For 1,001 Arabic Nights, This Woman Told a Story to Save Her Life

How a king would marry a fresh virgin every night – only to execute her at dawn, and how one woman bested him.

Updated
Love and Sex
3 min read
The tale of Sharyar and Scheherazade is about so much more than love and sex. (Photo: iStock)

Part of the same sensual wilderness as Adam and Eve, 1001 Arabian Nights is a febrile epic of desert, darkness, death… and love. You can get high merely sniffing the pages – redolent of bazaars and perfumes and palaces and sand and primal passion.

“…he threw his arms round her neck while she embraced him warmly… he threw her and enjoyed her. Likewise did the other slaves with the girls till all had satisfied their passions, and they ceased not from kissing and… coupling and carousing till day began to wane; when the Mamelukes rose from the damsels’ bosoms and the blackamoor slave dismounted from the Queen’s breast…”
<i>1001 Nights</i> is made up of small arabesque tales handed down like gifts. (Photo Courtesy: Wikimedia Commons)
1001 Nights is made up of small arabesque tales handed down like gifts. (Photo Courtesy: Wikimedia Commons)

While the Kama Sutra is more of an operating manual, with insightful detours into social mores, 1001 Nights is made up of small arabesque tales handed down like gifts – all within the arches of a great narrative of royalty, treachery, vengeance and magic, seething with eroticism.

Of a Love Story That is Death-Defying, Literally

With roots straddling Persia and India, Arabian Nights opens with cuckolded King Shahryar roaming the world in grief, hoping to meet a man more unfortunate than he. He meets a demon who keeps a woman in a glass chest with four locks. She comes out while the demon snores and shows off 98 rings collected from chance lovers. The woman insists on sex with the King to get to a century:

“She rose… and said, ‘Stroke me a strong stroke, without stay or delay’.’’

King Shahryar feels the demon is the more unfortunate and returns to his land. He decides to wreak vengeance on women, and lets loose a reign of terror – marrying a fresh virgin each day, and executing her at dawn.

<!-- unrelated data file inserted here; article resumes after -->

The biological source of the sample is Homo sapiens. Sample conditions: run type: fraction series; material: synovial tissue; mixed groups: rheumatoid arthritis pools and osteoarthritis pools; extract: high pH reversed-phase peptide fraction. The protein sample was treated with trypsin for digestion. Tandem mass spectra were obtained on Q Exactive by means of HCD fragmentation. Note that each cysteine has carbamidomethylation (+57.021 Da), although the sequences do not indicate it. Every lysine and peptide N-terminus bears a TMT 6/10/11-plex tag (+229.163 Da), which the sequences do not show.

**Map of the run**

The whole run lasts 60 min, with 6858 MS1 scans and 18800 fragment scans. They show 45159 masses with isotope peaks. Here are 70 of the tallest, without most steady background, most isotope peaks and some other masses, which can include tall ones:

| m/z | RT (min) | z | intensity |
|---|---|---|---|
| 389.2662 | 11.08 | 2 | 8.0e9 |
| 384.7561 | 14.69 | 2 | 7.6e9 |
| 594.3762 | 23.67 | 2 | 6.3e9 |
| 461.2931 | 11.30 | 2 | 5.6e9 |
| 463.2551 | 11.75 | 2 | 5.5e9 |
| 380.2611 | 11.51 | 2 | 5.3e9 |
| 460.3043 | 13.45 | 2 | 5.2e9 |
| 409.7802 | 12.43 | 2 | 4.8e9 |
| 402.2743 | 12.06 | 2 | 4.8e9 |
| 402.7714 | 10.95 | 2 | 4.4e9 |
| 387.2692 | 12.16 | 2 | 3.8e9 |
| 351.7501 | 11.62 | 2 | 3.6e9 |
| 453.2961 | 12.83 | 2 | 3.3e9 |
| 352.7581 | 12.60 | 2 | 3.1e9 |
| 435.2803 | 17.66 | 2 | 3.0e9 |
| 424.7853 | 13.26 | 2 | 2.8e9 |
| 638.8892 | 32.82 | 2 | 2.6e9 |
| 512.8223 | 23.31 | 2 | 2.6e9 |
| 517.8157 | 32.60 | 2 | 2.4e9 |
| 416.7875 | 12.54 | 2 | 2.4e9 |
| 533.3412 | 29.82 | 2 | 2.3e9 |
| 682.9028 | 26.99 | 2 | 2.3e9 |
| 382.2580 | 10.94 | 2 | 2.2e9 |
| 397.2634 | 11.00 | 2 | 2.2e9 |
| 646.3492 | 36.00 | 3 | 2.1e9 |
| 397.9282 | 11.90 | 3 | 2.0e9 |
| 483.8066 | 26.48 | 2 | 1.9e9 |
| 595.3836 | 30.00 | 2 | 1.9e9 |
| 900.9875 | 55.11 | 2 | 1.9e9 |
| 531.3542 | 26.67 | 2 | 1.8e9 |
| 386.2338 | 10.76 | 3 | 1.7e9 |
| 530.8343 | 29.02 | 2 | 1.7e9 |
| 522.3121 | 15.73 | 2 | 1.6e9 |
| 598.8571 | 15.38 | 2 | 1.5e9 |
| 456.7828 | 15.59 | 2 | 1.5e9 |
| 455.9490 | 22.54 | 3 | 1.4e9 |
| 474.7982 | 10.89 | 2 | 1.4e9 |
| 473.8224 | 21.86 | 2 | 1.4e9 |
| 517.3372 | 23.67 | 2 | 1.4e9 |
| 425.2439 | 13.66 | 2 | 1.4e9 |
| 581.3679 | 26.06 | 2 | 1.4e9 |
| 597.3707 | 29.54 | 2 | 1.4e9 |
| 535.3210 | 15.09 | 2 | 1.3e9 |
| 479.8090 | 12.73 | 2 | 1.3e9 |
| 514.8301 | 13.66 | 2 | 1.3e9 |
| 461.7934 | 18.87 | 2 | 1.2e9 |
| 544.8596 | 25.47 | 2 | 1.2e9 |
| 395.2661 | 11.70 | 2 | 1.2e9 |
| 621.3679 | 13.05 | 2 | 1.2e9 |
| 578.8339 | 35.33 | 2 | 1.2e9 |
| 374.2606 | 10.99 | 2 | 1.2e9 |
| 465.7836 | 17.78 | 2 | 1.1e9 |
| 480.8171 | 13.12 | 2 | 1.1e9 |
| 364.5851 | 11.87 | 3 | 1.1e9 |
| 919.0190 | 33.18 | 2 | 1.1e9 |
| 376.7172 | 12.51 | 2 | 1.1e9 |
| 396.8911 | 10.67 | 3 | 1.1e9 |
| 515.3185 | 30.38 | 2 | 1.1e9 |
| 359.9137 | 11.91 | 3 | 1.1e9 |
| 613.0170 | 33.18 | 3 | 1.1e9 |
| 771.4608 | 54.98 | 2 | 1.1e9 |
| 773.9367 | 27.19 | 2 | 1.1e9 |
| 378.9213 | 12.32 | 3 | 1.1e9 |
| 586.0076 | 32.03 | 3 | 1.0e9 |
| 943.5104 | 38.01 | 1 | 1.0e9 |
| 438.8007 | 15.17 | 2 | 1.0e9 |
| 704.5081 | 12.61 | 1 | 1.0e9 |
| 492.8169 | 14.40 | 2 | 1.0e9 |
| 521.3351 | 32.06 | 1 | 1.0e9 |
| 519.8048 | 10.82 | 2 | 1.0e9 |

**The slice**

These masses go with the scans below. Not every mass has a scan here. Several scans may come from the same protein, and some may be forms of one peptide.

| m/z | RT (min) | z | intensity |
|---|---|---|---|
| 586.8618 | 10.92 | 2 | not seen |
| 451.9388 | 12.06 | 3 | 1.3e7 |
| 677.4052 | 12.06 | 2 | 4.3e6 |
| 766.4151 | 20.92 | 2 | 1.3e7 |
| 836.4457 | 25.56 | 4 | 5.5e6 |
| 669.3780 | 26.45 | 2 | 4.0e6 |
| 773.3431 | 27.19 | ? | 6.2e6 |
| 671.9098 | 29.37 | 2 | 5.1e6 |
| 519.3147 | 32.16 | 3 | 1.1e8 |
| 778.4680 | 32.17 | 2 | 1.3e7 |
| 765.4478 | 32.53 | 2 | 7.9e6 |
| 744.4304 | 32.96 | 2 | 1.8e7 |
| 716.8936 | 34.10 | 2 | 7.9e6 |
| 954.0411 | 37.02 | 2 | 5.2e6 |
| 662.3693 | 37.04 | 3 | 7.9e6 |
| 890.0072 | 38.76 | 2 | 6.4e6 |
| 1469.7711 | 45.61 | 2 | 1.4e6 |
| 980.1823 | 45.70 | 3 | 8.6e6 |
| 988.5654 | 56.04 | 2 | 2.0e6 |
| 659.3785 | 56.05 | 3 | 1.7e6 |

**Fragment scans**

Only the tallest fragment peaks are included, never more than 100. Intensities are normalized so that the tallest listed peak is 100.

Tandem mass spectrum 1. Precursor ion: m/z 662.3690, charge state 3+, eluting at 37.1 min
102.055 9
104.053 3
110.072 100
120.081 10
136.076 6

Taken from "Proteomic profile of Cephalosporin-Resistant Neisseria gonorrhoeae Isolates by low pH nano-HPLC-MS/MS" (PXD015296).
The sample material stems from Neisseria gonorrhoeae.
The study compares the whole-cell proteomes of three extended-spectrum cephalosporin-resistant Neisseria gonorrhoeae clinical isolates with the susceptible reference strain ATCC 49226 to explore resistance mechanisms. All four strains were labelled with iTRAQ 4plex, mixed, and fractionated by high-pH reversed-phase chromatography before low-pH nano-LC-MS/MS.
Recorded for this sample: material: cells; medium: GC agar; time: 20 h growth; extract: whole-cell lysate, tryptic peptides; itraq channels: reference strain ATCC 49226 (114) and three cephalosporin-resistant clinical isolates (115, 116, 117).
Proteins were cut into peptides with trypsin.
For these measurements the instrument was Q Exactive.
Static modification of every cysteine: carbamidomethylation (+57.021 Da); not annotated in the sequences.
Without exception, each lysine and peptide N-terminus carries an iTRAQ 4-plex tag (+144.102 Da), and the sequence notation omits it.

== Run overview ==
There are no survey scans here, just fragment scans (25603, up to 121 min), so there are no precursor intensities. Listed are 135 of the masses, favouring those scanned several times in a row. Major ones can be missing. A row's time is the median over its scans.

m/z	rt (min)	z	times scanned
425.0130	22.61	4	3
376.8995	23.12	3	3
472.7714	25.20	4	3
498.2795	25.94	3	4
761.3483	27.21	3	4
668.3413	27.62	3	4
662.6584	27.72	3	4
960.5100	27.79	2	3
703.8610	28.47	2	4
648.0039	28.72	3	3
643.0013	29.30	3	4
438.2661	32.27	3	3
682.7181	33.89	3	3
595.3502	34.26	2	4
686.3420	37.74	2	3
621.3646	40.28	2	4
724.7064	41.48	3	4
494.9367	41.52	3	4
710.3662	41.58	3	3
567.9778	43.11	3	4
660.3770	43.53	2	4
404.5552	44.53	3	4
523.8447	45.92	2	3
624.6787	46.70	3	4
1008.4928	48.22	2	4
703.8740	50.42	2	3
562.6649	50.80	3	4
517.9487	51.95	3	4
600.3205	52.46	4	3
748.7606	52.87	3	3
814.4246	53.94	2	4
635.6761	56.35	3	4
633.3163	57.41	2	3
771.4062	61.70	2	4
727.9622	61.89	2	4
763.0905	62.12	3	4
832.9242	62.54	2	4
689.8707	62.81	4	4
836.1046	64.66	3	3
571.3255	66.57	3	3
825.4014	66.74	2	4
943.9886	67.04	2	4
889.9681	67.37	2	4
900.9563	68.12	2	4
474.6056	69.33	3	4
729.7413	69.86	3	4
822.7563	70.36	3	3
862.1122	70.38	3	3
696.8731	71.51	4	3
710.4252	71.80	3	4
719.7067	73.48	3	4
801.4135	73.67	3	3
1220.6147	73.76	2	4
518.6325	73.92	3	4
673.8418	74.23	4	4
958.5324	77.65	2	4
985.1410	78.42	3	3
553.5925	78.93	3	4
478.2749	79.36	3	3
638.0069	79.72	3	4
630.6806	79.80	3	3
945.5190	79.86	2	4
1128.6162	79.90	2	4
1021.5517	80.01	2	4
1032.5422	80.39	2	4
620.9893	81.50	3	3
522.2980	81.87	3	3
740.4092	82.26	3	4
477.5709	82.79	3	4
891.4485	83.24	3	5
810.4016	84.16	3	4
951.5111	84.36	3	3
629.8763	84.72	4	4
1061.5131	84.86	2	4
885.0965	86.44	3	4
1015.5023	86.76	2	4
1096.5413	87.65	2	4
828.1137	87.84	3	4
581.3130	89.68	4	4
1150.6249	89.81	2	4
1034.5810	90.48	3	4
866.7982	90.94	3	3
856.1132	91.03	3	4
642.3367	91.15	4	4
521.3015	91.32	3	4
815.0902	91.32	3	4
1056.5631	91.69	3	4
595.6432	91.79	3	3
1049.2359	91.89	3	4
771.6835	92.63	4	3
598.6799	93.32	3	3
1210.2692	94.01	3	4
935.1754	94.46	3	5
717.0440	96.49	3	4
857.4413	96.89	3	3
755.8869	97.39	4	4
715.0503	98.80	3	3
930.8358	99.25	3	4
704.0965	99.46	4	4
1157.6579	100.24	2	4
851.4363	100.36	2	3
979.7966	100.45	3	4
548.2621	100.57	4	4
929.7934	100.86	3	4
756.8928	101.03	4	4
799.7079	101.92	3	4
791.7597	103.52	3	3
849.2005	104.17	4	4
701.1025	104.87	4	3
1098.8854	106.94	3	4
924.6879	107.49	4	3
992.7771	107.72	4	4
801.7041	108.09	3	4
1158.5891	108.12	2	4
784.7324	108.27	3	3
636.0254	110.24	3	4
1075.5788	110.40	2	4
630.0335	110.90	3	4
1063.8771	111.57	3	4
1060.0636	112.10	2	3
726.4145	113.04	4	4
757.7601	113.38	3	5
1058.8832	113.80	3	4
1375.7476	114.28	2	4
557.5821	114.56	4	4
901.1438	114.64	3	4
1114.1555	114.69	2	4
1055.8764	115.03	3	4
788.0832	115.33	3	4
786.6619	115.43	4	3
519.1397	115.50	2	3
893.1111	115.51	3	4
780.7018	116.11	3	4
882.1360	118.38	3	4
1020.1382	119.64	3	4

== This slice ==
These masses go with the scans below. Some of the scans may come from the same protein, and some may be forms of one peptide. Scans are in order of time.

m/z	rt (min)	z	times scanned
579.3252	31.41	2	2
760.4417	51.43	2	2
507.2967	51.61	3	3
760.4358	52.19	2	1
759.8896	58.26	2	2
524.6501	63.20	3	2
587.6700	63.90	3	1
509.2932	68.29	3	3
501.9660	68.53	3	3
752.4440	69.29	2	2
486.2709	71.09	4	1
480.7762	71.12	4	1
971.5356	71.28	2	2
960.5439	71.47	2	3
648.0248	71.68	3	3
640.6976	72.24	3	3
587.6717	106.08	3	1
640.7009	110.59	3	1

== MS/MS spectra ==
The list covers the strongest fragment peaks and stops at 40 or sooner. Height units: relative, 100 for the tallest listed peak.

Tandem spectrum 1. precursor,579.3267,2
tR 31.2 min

Scheherazade and Shahryar, by Ferdinand Keller, 1880. (Photo Courtesy: Wikimedia Commons)
Scheherazade and Shahryar, by Ferdinand Keller, 1880. (Photo Courtesy: Wikimedia Commons)

Scheherazade is among the last virgins in the land. She is sent to Shahryar. After the King ‘finishes with her’, his daily quarry starts narrating a story that remains unfinished at dawn. But King Sharyar wants to get to the end, and so decides to let her die another day.

The following evening, Scheherazade starts another story. And so she goes on for nearly three years, weaving stories in the shadow of death, as she brazenly stretches time.

Over the course of many desert nights of talk and intimacy, Shahryar falls hopelessly in love with Scheherazade, they have three kids, and live happily ever after.

Though it may appear to be a story of epic misogyny, Scheherazade is actually considered by some to be among the strongest and cleverest heroines in literature, who triumphs because she is endlessly inventive and keeps her head – literally.

Scheherazade is actually considered by some to be among the strongest and cleverest heroines in literature, who triumphs because she is endlessly inventive and keeps her head – literally. (Photo: iStock)
Scheherazade is actually considered by some to be among the strongest and cleverest heroines in literature, who triumphs because she is endlessly inventive and keeps her head – literally. (Photo: iStock)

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